After nearly 45 years of service to the nation, Coast Guard Cutter Dallas is being decommissioned. From performing naval gunfire support missions off Vietnam to being the command ship during the 1980 Mariel Boatlift, Dallas has truly seen it all. As Dallas is decommissioned, a new fleet of national security cutters are coming on the line to protect and serve our nation. They stand at the ready to perform homeland security missions at sea, just as Dallas did for decades.
This is the the final post in our series honoring Dallas as it sails its final patrol and serves as a tribute to Dallas’ sailors who were “Semper nostra omina,” Always our best
Written by Petty Officer 2nd Class Patrick Kelley.
The instant the keel of a new Coast Guard cutter is laid, the ship begins the journey toward its eventual decommissioning. Coast Guard Cutter Dallas began this voyage in the 1960s and approached that inevitable fate today as the ship sailed into homeport after its last patrol as a U.S. warship.
As was the case with the six storied cutters before it bearing the name of Alexander J. Dallas, secretary of the treasury under President James Madison, this one will leave behind a colorful legacy, one shaped by the men and women who have proudly served aboard the 378-foot ship over the last 45 years.
“It’s hard to believe this is the last time I, or any other Coastie for that matter, will go to sea to carry out a mission on the Dallas,” said Chief Petty Officer Brian Driscoll, a boatswain’s mate. “If you look back at all she has been a part of, you can’t help but feel a little sad to know that her time has come and is nearly gone,” he said.
Leaving a legacy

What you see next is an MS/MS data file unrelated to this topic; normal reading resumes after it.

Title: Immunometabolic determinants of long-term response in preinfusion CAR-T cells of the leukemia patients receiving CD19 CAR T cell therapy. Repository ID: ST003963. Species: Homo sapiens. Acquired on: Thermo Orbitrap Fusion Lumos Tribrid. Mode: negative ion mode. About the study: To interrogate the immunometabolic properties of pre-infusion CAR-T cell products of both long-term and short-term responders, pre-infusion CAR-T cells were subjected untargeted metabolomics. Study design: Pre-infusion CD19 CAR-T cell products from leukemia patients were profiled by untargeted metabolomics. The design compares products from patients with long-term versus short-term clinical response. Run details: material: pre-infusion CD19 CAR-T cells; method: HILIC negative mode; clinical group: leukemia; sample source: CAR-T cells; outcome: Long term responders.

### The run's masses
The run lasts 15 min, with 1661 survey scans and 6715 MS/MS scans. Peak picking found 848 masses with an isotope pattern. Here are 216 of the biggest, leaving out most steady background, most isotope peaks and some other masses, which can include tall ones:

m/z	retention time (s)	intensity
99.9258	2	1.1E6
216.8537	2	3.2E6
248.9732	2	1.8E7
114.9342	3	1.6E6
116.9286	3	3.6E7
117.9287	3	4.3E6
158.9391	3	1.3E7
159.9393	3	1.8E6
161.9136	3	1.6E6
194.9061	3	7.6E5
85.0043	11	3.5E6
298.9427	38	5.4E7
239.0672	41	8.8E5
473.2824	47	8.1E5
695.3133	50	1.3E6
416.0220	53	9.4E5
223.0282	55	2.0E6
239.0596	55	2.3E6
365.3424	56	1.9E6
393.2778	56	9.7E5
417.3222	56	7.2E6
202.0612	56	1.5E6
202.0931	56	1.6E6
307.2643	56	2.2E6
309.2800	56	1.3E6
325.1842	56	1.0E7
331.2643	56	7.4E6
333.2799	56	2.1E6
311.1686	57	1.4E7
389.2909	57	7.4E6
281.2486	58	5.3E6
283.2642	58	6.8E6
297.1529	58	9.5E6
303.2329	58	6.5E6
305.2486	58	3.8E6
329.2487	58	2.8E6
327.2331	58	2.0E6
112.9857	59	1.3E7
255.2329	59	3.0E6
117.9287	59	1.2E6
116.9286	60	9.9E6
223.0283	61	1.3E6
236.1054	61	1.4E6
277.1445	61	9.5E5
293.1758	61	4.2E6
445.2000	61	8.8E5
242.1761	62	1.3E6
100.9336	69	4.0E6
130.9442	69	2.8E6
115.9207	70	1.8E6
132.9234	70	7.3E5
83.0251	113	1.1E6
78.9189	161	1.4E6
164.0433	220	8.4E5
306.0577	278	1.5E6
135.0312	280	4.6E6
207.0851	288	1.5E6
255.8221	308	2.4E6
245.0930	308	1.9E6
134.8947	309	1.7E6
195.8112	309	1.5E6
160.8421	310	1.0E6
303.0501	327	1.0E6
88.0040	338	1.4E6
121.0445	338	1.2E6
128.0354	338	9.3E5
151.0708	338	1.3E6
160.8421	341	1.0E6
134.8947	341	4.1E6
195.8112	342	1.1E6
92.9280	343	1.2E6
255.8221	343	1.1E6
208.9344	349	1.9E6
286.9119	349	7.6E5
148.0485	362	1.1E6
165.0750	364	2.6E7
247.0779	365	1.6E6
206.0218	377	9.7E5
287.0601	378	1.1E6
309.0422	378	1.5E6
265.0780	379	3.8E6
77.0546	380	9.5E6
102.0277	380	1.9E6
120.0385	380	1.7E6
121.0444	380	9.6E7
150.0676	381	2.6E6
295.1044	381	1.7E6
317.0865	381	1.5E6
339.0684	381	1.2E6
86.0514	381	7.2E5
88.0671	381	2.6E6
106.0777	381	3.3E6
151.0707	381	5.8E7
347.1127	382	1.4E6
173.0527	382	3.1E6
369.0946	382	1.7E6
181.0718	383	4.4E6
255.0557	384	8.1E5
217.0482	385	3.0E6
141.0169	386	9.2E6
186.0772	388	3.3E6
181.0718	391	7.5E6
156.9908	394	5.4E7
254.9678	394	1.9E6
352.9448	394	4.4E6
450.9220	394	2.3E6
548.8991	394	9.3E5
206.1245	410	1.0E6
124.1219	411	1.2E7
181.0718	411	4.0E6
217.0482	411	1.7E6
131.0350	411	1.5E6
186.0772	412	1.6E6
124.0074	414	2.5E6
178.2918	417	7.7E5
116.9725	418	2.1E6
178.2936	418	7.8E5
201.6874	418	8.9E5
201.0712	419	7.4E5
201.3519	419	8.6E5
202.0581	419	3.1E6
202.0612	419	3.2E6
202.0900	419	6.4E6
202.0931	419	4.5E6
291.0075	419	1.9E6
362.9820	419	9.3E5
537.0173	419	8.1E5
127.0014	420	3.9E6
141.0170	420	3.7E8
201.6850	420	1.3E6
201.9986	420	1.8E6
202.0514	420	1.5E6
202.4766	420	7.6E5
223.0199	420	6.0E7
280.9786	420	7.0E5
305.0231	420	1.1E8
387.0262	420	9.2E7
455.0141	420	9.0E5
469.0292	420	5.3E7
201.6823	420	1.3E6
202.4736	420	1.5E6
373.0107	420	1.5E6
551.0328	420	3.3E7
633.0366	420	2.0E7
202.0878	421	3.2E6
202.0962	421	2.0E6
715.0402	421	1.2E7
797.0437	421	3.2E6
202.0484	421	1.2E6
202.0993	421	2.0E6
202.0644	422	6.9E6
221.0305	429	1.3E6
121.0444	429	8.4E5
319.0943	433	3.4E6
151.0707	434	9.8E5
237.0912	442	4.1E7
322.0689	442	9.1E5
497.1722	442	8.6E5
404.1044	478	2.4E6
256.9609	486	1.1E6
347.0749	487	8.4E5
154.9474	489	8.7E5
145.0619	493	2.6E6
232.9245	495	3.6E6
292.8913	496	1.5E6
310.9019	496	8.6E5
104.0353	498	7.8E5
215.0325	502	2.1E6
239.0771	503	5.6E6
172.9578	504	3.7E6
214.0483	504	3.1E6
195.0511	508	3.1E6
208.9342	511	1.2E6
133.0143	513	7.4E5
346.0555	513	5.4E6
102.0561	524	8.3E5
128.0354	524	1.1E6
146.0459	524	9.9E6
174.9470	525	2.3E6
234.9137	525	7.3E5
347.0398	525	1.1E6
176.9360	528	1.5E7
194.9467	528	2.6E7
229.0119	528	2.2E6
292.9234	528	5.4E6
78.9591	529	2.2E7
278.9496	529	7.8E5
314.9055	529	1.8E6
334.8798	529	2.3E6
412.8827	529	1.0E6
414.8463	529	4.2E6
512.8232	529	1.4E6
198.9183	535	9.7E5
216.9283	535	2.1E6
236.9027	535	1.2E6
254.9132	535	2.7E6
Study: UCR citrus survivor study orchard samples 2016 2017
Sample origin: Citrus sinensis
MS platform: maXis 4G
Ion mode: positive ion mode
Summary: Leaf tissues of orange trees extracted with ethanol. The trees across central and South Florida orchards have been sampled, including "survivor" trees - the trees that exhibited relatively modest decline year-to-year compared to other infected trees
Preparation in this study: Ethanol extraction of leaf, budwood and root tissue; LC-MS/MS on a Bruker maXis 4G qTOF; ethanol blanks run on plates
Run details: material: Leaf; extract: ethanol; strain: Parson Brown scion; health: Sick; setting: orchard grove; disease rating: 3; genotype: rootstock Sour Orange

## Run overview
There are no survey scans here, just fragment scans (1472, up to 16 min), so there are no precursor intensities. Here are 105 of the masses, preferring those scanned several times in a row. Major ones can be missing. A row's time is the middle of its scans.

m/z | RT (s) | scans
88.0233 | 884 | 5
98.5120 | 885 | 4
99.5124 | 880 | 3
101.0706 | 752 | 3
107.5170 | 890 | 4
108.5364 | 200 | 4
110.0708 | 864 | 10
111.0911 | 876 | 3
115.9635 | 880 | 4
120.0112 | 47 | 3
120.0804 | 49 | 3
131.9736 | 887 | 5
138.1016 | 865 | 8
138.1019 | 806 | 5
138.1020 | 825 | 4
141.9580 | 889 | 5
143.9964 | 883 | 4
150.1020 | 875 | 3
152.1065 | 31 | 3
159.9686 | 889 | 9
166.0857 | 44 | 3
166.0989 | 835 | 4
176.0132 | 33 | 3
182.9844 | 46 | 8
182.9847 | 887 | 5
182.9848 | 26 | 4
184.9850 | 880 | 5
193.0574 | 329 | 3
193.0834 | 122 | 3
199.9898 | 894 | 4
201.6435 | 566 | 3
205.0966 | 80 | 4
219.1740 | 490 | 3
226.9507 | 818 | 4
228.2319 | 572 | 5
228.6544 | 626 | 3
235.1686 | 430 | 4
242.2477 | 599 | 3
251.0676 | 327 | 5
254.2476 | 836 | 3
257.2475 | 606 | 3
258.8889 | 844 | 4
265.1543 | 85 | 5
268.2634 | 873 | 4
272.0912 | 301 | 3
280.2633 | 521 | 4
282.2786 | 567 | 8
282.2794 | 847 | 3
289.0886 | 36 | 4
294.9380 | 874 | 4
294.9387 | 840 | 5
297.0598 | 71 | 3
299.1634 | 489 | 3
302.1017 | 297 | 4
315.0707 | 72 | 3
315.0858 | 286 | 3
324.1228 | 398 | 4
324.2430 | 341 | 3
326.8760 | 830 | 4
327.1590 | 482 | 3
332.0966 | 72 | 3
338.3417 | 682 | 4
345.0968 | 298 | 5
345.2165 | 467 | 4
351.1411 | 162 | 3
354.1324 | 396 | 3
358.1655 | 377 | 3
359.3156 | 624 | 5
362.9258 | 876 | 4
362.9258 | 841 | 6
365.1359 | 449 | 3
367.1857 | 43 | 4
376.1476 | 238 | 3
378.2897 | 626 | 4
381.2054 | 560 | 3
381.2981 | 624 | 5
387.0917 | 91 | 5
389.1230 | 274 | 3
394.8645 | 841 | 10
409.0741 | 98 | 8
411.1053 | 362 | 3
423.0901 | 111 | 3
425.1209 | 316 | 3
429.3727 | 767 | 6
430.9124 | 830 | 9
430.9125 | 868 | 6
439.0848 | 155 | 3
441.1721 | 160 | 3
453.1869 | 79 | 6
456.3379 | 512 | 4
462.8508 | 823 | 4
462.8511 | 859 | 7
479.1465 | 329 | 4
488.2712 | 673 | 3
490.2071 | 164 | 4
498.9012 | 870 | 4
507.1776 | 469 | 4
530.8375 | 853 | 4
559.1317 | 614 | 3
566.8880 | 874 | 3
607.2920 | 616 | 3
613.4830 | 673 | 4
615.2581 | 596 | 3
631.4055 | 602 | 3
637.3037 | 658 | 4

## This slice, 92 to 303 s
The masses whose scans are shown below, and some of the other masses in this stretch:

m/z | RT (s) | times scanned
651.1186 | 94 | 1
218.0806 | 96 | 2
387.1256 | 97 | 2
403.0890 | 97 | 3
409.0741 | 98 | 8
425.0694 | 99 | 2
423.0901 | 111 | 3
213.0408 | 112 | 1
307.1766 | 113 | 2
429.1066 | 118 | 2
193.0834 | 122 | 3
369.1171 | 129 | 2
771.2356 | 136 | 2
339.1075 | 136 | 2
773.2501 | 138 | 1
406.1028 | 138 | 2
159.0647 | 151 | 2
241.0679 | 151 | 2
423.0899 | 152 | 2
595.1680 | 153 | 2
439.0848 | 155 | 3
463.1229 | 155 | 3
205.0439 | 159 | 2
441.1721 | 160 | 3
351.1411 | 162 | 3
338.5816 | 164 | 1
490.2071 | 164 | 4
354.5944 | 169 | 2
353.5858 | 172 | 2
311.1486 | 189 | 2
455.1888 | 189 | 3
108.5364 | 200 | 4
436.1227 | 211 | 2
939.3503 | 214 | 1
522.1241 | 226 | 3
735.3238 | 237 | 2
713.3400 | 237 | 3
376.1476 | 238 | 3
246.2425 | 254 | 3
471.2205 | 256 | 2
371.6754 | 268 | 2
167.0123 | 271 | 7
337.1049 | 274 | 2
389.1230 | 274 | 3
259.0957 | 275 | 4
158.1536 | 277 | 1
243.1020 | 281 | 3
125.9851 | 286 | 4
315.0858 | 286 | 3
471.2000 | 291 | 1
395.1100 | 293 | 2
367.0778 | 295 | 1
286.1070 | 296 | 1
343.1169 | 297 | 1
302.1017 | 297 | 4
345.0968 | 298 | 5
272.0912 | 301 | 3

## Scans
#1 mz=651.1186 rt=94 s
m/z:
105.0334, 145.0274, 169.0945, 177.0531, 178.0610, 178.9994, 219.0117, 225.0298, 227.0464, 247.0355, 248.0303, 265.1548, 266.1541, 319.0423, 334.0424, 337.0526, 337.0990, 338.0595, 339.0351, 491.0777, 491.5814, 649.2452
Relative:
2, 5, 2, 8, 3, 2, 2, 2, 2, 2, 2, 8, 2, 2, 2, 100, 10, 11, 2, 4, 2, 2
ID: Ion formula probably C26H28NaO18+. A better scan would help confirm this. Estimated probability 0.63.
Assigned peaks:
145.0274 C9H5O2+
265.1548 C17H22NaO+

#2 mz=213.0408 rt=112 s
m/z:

Over the course of seven combat patrols off the coast of Vietnam, Cutter Dallas engaged in 161 naval gunfire support missions, firing nearly 8,000 rounds of 5-inch ammunition. Gunners aboard the ship destroyed 58 sampans and 29 supply routes, bases, camps or rest areas were taken out.
The cutter’s first drug bust came in 1979 when a crew from the ship boarded the fishing vessel Foxy Lady and discovered more than 30,000 pounds of marijuana. Drug interdiction eventually became a central focus of the Dallas’ mission set, and the ship and crew received many awards for successful counter-drug operations over the years.
In 1980 the ship served as on scene command for the historic Mariel Boatlift. During the mass exodus an estimated 125,000 Cuban refugees set sail for the shores of Florida. At the time, it was the largest humanitarian operation ever undertaken by the Coast Guard. On the third day of the operation, one chief wrote in the ship’s chief petty officer logbook, “Well, we’ve been here three days and it’s turning out to be a rather big affair.”
It did, in fact, turn into “a rather big affair,” and all who took part in the event received the Coast Guard Commendation Medal.
In 1986 the ship was involved in the search for survivors of the tragic Shuttle Challenger explosion. None of the astronauts lived, but the Dallas helped prevent similar catastrophes by recovering portions of the wrecked shuttle that were studied by NASA engineers to determine the cause of the incident. Dallas crews also found the Kermit the Frog toy teacher Christa McAuliffe had taken with her to remind her of her daughter.
During the Haitian migrant crisis of 1991 and 1992, Dallas was the flagship of a flotilla of more than 25 Coast Guard cutters whose crews rescued 35,000 migrants from hundreds of overcrowded, unseaworthy vessels. The ship’s crew received the Coast Guard Humanitarian Service Medal and the ship was decorated with a Coast Guard Unit Commendation for the monumental effort in establishing an operation task organization, creating the model for today’s Coast Guard multi-unit operations.